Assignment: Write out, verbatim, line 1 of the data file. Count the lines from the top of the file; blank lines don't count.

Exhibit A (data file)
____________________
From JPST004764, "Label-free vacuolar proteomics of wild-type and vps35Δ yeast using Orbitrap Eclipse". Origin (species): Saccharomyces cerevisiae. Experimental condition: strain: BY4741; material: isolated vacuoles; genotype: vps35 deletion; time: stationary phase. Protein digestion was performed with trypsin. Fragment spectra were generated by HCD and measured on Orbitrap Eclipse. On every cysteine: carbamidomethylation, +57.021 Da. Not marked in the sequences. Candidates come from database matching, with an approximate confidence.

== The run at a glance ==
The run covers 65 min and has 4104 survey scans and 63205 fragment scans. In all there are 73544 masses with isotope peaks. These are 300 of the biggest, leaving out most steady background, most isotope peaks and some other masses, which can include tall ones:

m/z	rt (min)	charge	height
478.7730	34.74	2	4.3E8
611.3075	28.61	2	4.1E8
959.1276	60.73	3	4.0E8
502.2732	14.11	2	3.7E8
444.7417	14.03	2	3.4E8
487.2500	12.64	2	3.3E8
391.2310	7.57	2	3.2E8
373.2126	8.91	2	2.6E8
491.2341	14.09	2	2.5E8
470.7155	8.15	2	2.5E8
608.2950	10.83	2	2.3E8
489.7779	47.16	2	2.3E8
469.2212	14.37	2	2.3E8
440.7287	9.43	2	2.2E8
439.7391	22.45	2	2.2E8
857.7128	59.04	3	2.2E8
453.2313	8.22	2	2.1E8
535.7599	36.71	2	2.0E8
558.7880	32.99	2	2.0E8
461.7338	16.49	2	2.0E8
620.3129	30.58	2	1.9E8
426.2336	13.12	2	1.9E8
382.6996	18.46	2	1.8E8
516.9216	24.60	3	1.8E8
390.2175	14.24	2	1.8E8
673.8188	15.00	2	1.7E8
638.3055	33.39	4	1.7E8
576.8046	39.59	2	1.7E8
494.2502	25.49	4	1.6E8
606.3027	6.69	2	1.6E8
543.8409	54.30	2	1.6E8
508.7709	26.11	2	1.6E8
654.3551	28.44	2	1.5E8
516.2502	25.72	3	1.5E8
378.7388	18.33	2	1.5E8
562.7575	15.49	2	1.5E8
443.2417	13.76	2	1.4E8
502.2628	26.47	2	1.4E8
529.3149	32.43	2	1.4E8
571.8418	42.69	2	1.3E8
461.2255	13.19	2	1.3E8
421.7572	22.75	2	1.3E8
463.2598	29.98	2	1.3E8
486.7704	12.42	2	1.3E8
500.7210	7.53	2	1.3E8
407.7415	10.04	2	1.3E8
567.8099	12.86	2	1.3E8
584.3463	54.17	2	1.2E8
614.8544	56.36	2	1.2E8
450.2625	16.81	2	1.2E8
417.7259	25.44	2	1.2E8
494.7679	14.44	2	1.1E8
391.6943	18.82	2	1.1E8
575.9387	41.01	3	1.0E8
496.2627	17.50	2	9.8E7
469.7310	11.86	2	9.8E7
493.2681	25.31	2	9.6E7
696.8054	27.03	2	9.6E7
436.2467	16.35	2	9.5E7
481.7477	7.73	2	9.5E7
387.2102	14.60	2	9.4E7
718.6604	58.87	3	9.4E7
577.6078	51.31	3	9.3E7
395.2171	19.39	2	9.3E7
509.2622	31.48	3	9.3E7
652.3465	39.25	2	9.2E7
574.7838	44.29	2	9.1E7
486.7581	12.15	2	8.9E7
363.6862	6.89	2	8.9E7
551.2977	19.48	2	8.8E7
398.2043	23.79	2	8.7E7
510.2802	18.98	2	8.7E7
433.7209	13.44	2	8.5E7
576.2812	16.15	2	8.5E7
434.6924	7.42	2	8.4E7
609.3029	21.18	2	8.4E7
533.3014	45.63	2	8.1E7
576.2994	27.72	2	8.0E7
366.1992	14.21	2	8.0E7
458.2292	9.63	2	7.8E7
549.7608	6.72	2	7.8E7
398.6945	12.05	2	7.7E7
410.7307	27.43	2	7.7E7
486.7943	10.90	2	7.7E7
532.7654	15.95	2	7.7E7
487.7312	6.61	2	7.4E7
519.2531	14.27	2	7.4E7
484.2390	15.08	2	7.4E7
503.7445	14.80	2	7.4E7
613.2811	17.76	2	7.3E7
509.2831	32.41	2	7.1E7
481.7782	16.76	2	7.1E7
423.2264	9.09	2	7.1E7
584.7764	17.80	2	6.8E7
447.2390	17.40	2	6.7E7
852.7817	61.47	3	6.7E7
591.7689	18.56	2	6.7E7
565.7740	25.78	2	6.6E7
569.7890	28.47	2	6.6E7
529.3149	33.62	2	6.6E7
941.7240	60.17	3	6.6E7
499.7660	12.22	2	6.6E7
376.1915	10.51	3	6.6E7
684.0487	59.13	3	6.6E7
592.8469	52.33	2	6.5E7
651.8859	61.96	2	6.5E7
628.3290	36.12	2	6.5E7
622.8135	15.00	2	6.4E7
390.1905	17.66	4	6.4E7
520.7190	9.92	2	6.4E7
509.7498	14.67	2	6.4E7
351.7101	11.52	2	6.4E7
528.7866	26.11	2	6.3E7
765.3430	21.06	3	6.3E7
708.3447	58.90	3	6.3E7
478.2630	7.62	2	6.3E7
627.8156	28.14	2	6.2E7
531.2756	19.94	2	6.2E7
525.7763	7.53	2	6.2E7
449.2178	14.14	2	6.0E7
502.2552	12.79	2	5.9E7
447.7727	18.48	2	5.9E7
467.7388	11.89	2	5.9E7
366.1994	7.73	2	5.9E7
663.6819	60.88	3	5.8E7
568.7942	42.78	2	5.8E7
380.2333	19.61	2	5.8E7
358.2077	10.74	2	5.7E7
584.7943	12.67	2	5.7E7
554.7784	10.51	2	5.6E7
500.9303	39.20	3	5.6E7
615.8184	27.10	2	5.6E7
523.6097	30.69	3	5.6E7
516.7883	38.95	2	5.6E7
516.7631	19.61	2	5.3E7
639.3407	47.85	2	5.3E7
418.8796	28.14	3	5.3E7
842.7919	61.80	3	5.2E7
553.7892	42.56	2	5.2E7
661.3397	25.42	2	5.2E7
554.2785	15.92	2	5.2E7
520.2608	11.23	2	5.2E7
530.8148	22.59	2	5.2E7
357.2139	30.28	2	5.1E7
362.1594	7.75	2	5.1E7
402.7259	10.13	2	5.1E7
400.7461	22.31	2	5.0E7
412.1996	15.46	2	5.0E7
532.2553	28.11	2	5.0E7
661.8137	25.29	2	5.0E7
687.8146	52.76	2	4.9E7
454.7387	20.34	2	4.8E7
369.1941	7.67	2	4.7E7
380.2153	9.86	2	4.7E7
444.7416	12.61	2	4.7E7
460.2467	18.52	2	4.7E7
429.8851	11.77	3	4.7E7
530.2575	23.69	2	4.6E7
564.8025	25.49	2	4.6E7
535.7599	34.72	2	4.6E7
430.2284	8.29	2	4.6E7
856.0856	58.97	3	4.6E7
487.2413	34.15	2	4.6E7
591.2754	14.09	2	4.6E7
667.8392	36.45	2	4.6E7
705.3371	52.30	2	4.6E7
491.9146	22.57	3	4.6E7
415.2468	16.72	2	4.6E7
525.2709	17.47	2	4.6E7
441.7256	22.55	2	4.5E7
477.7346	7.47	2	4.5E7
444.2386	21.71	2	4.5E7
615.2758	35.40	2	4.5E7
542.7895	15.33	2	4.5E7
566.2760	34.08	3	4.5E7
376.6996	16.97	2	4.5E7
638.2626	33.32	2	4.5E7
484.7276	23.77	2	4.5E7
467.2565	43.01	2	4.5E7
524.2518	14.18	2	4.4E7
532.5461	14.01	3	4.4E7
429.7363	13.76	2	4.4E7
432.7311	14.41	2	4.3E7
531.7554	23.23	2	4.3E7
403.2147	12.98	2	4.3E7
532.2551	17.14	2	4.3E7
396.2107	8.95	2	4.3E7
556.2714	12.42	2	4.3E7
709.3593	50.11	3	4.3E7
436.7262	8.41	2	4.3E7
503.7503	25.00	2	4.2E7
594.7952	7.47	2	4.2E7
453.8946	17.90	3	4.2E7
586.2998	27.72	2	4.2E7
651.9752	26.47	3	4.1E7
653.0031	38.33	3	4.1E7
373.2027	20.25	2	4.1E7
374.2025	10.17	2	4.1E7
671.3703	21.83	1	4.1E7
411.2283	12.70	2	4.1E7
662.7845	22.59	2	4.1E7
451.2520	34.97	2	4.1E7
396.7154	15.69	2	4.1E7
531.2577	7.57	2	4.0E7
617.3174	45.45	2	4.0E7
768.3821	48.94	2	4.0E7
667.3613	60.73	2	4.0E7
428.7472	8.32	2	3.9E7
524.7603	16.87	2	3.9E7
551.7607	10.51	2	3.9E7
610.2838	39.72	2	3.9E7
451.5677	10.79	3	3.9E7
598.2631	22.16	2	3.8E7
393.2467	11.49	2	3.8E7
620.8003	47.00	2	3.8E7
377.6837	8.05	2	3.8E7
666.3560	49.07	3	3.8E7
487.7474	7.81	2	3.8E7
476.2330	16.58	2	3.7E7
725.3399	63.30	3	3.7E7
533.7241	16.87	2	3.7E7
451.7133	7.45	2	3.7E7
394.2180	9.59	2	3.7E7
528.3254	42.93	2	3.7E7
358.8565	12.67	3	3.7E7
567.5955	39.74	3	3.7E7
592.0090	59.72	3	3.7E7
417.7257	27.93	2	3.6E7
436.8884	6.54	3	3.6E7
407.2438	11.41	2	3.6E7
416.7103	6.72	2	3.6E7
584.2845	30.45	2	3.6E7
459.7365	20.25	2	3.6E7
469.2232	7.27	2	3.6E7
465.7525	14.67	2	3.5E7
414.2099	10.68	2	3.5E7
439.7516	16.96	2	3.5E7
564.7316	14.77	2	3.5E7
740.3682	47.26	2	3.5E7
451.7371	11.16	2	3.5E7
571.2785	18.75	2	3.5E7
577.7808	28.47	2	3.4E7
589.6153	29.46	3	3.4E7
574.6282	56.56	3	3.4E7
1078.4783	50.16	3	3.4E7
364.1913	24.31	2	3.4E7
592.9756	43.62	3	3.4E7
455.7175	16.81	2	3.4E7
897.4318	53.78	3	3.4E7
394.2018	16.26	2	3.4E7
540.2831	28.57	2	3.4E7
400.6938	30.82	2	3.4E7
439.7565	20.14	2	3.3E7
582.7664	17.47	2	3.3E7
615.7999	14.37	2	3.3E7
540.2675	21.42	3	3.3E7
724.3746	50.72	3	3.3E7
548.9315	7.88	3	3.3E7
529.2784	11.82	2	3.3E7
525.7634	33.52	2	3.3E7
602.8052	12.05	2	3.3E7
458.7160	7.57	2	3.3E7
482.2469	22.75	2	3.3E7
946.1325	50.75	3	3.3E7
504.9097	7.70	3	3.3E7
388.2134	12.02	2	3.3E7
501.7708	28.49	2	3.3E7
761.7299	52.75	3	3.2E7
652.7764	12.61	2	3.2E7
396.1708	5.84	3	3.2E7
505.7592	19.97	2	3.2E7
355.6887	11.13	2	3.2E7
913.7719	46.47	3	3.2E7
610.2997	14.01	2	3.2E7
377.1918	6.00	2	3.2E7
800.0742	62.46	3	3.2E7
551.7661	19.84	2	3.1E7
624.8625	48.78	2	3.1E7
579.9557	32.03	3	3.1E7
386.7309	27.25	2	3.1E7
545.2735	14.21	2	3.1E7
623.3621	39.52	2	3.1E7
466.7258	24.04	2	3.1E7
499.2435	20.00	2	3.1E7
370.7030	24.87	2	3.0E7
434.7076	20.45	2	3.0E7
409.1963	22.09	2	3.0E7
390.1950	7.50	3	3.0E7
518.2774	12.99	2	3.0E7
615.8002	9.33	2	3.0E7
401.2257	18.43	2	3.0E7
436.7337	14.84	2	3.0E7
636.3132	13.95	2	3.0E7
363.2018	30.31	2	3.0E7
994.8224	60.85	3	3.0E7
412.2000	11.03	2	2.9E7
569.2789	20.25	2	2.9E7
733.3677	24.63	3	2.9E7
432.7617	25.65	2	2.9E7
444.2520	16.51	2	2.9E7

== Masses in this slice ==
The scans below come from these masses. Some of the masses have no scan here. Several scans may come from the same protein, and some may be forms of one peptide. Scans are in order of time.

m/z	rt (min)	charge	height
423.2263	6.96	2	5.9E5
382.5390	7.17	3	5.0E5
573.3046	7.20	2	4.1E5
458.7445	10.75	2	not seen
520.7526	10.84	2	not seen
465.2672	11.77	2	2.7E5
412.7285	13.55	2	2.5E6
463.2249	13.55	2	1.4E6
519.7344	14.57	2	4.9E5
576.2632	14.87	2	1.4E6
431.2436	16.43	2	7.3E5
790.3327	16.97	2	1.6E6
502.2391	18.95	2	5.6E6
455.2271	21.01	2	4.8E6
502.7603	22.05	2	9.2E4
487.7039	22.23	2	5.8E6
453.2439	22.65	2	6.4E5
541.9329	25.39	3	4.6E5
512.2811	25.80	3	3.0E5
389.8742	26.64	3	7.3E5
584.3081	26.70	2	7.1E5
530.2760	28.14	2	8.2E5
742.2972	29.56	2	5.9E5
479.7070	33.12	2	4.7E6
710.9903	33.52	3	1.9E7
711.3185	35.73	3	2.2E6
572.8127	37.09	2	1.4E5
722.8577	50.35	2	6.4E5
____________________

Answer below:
From JPST004764, "Label-free vacuolar proteomics of wild-type and vps35Δ yeast using Orbitrap Eclipse". Origin (species): Saccharomyces cerevisiae. Experimental condition: strain: BY4741; material: isolated vacuoles; genotype: vps35 deletion; time: stationary phase. Protein digestion was performed with trypsin. Fragment spectra were generated by HCD and measured on Orbitrap Eclipse. On every cysteine: carbamidomethylation, +57.021 Da. Not marked in the sequences. Candidates come from database matching, with an approximate confidence.